In an interview with the artist, Chambers explained that, ‘I am interested in the domestic space as a site for feminist resistance… in women’s relationship to the material culture of domesticity, and how it informs their way of being’. This is palpable within a show concerned from beginning to end with guns, knives, petrol cans and barricades. Positioned in relation to the home’s claustrophobic corners and tenuous escape routes, these are the objects of domiciliary confrontation and refusal. They contain, in the artist’s words, ‘the concealed residue of performativity and agency’.

Sixty-three domestic utensils hanging from a metal trellis. The handle of each utensil or tool is wrapped in coloured fabric and string.

Paula Chambers, ‘Kitchen Shanks’ (2017), kitchen utensils, women’s tights, hairbands, security grill. © the artist.


In ‘Feminist Escape Route’ (2017) a thick bell rope hangs from ceiling to floor, twisted from the fibres of deconstructed net curtains. Its lower half disappears into a basket on the floor. The rope has direction, seeming to urge transit from floor to sky: Jacob’s ladder for a domestic emergency. Where ‘Kitchen Shanks suggested fight, ‘Feminist Escape Route proposes flight. Both works evoke the feeling of being cornered in a home setting.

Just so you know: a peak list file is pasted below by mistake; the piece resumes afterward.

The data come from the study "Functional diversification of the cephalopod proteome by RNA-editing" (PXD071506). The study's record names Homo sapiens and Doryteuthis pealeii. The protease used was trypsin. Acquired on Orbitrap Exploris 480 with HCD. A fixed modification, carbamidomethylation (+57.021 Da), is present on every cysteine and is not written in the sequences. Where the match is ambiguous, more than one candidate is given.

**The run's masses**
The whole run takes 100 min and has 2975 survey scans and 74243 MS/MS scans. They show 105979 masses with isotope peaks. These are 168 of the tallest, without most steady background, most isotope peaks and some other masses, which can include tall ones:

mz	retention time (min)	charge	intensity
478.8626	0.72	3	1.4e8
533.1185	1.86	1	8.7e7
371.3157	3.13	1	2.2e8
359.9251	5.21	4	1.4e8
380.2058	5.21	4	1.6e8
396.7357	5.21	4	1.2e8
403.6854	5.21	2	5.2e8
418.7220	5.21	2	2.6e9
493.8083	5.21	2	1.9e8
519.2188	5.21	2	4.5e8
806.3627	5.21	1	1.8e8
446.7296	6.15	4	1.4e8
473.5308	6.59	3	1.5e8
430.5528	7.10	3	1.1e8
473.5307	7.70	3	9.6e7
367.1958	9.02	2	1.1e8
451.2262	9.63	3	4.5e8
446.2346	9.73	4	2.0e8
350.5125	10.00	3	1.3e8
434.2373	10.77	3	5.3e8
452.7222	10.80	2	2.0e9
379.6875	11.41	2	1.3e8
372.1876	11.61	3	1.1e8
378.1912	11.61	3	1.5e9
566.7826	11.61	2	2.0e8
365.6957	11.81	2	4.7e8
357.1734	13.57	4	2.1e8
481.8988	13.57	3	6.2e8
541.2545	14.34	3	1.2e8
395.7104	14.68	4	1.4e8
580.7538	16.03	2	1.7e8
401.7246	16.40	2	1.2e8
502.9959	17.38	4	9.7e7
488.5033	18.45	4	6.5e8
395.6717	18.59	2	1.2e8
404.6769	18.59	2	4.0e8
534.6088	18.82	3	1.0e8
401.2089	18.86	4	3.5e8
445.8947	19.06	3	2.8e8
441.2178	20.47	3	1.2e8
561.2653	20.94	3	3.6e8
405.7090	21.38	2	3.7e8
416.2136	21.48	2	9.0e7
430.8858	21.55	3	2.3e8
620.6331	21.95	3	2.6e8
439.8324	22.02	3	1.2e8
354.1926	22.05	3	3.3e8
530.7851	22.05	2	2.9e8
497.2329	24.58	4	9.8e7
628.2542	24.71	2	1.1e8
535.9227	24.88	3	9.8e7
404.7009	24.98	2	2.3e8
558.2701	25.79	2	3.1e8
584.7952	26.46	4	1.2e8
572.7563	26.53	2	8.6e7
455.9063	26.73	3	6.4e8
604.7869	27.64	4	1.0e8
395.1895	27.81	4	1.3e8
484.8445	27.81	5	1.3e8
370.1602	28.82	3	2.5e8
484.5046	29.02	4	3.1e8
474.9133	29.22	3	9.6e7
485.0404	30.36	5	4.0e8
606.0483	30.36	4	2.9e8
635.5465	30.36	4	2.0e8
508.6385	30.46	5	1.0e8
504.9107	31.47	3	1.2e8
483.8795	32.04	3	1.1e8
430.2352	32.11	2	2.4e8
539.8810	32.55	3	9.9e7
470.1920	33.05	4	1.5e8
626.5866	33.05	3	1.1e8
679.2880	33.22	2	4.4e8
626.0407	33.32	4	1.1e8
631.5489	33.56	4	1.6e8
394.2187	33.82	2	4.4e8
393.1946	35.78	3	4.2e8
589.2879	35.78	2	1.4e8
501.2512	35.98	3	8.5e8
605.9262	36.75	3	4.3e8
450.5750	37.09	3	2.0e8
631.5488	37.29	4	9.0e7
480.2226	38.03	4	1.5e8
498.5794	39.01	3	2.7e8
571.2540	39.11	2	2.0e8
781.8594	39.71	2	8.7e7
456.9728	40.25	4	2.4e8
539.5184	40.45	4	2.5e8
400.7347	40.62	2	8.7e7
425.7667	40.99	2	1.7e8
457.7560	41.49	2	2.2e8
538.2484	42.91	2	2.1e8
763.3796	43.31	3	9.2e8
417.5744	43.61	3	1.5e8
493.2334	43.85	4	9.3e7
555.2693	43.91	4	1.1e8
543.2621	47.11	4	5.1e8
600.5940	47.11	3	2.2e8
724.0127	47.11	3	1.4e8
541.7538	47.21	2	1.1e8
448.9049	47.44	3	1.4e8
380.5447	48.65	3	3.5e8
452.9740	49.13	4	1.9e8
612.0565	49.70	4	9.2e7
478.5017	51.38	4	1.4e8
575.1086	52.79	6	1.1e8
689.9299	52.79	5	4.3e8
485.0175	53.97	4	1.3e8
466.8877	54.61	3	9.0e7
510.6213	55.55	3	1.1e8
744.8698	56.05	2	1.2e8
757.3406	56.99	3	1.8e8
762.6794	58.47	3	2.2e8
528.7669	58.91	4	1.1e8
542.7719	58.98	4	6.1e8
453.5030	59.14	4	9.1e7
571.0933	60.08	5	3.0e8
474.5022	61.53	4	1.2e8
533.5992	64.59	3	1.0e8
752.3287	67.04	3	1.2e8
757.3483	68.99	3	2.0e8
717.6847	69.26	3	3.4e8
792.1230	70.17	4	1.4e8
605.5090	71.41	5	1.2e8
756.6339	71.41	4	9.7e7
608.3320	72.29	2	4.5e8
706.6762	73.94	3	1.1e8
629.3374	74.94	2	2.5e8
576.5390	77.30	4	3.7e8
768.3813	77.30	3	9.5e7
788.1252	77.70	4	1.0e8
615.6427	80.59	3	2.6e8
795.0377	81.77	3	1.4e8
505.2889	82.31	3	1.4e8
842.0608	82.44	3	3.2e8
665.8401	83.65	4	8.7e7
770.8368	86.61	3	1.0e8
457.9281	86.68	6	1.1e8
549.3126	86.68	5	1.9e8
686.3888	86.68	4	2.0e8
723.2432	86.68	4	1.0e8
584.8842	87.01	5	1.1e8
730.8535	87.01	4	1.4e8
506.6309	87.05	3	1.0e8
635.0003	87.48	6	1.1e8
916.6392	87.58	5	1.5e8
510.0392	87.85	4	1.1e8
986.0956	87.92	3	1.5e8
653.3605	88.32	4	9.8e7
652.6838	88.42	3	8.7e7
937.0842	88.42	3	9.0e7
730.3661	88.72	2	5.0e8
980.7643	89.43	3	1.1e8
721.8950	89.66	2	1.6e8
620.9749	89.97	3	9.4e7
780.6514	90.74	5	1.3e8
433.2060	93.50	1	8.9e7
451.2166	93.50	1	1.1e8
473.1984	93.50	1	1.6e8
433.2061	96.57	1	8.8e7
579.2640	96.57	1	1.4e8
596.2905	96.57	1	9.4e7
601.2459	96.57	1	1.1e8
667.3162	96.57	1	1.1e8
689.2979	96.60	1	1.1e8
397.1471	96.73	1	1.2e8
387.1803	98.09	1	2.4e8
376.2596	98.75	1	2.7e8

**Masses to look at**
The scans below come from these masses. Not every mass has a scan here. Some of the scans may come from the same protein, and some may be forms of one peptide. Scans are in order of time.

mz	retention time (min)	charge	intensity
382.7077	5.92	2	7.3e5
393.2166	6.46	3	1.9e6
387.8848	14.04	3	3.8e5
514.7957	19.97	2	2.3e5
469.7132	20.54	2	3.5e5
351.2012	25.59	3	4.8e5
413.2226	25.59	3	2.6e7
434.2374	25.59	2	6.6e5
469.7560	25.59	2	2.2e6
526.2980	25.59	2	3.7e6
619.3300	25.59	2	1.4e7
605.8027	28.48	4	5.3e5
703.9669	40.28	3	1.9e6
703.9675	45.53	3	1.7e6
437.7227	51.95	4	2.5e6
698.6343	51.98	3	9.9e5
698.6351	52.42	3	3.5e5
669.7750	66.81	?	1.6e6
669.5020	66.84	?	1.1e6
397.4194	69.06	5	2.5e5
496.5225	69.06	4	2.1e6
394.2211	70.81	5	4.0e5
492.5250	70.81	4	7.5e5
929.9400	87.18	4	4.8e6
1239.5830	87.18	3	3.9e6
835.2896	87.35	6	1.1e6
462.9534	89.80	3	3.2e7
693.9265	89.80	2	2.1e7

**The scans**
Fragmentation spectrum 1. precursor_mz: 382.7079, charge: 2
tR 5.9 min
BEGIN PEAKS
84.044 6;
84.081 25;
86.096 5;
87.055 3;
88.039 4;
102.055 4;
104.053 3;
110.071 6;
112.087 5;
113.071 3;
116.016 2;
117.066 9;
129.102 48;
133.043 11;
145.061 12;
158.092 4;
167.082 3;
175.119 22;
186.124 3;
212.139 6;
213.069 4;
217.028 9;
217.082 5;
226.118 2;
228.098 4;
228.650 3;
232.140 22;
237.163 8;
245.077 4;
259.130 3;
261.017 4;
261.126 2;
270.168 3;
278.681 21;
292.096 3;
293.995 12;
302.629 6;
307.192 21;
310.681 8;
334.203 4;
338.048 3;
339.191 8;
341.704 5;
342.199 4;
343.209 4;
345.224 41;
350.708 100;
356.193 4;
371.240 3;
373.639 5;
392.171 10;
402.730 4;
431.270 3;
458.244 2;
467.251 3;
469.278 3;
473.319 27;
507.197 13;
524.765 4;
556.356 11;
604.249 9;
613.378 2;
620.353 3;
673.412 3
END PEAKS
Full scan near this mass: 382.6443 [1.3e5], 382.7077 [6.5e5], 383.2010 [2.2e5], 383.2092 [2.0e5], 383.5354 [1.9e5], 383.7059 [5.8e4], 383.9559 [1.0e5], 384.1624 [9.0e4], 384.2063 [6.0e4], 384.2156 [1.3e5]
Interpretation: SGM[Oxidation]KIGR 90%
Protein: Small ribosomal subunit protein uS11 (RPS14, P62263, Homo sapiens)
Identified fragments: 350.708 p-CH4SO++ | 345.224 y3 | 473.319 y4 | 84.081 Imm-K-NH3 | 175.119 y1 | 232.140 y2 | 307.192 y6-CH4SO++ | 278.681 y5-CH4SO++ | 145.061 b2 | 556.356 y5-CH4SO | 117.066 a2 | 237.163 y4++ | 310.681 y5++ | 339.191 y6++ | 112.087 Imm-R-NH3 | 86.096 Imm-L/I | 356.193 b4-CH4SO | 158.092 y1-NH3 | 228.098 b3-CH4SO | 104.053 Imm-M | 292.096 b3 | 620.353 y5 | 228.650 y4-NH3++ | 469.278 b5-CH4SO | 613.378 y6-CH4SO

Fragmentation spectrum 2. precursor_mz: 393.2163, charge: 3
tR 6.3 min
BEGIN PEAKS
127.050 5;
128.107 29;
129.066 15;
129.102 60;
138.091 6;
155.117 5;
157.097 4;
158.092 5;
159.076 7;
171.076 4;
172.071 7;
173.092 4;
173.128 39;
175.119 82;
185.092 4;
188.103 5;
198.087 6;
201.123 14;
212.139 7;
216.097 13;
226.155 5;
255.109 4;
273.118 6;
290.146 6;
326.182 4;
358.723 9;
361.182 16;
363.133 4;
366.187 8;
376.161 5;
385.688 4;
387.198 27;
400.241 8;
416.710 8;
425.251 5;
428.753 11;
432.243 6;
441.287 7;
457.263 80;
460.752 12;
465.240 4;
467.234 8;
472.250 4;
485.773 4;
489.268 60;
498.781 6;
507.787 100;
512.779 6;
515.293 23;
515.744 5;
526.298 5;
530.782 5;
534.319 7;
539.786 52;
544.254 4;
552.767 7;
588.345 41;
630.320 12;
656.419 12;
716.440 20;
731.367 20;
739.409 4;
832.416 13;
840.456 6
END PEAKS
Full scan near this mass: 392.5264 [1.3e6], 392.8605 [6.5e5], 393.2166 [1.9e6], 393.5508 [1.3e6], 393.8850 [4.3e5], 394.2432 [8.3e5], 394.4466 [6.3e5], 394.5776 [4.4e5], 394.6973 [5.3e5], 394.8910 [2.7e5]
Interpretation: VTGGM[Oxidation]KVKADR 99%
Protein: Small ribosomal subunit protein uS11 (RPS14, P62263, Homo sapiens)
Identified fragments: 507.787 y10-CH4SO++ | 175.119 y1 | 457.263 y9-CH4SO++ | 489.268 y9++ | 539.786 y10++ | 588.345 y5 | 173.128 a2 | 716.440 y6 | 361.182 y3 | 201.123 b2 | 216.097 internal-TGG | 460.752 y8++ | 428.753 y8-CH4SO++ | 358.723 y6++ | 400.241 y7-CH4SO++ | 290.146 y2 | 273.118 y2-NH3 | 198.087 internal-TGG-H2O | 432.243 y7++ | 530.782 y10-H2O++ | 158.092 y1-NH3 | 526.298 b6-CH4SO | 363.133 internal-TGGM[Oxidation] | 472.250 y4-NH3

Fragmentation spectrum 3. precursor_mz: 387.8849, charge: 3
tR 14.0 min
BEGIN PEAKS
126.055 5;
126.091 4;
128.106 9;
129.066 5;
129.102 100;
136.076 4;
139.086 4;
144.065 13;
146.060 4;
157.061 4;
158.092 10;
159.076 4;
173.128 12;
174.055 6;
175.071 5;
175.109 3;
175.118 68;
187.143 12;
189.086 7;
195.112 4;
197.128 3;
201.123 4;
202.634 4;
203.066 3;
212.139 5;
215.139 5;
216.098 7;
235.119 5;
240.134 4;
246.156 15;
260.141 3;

While ‘Feminist Escape Route’ draws on the symbolism of the makeshift cord as a means for escape, rope’s other significance is its primary one: as a tool for binding, restraining, holding still. This physical restraint may be consensual – or not. Binding acts of the latter nature have associations with abduction, trapping, tying, keeping captive. They conjure visions of incarceration, fetters, shackles and handcuffs, witch hunts, assizes and state-sanctioned death. This kind of structural restraint is particularly antithetical to any notion of escape, and lies in uneasy tension with the work’s title.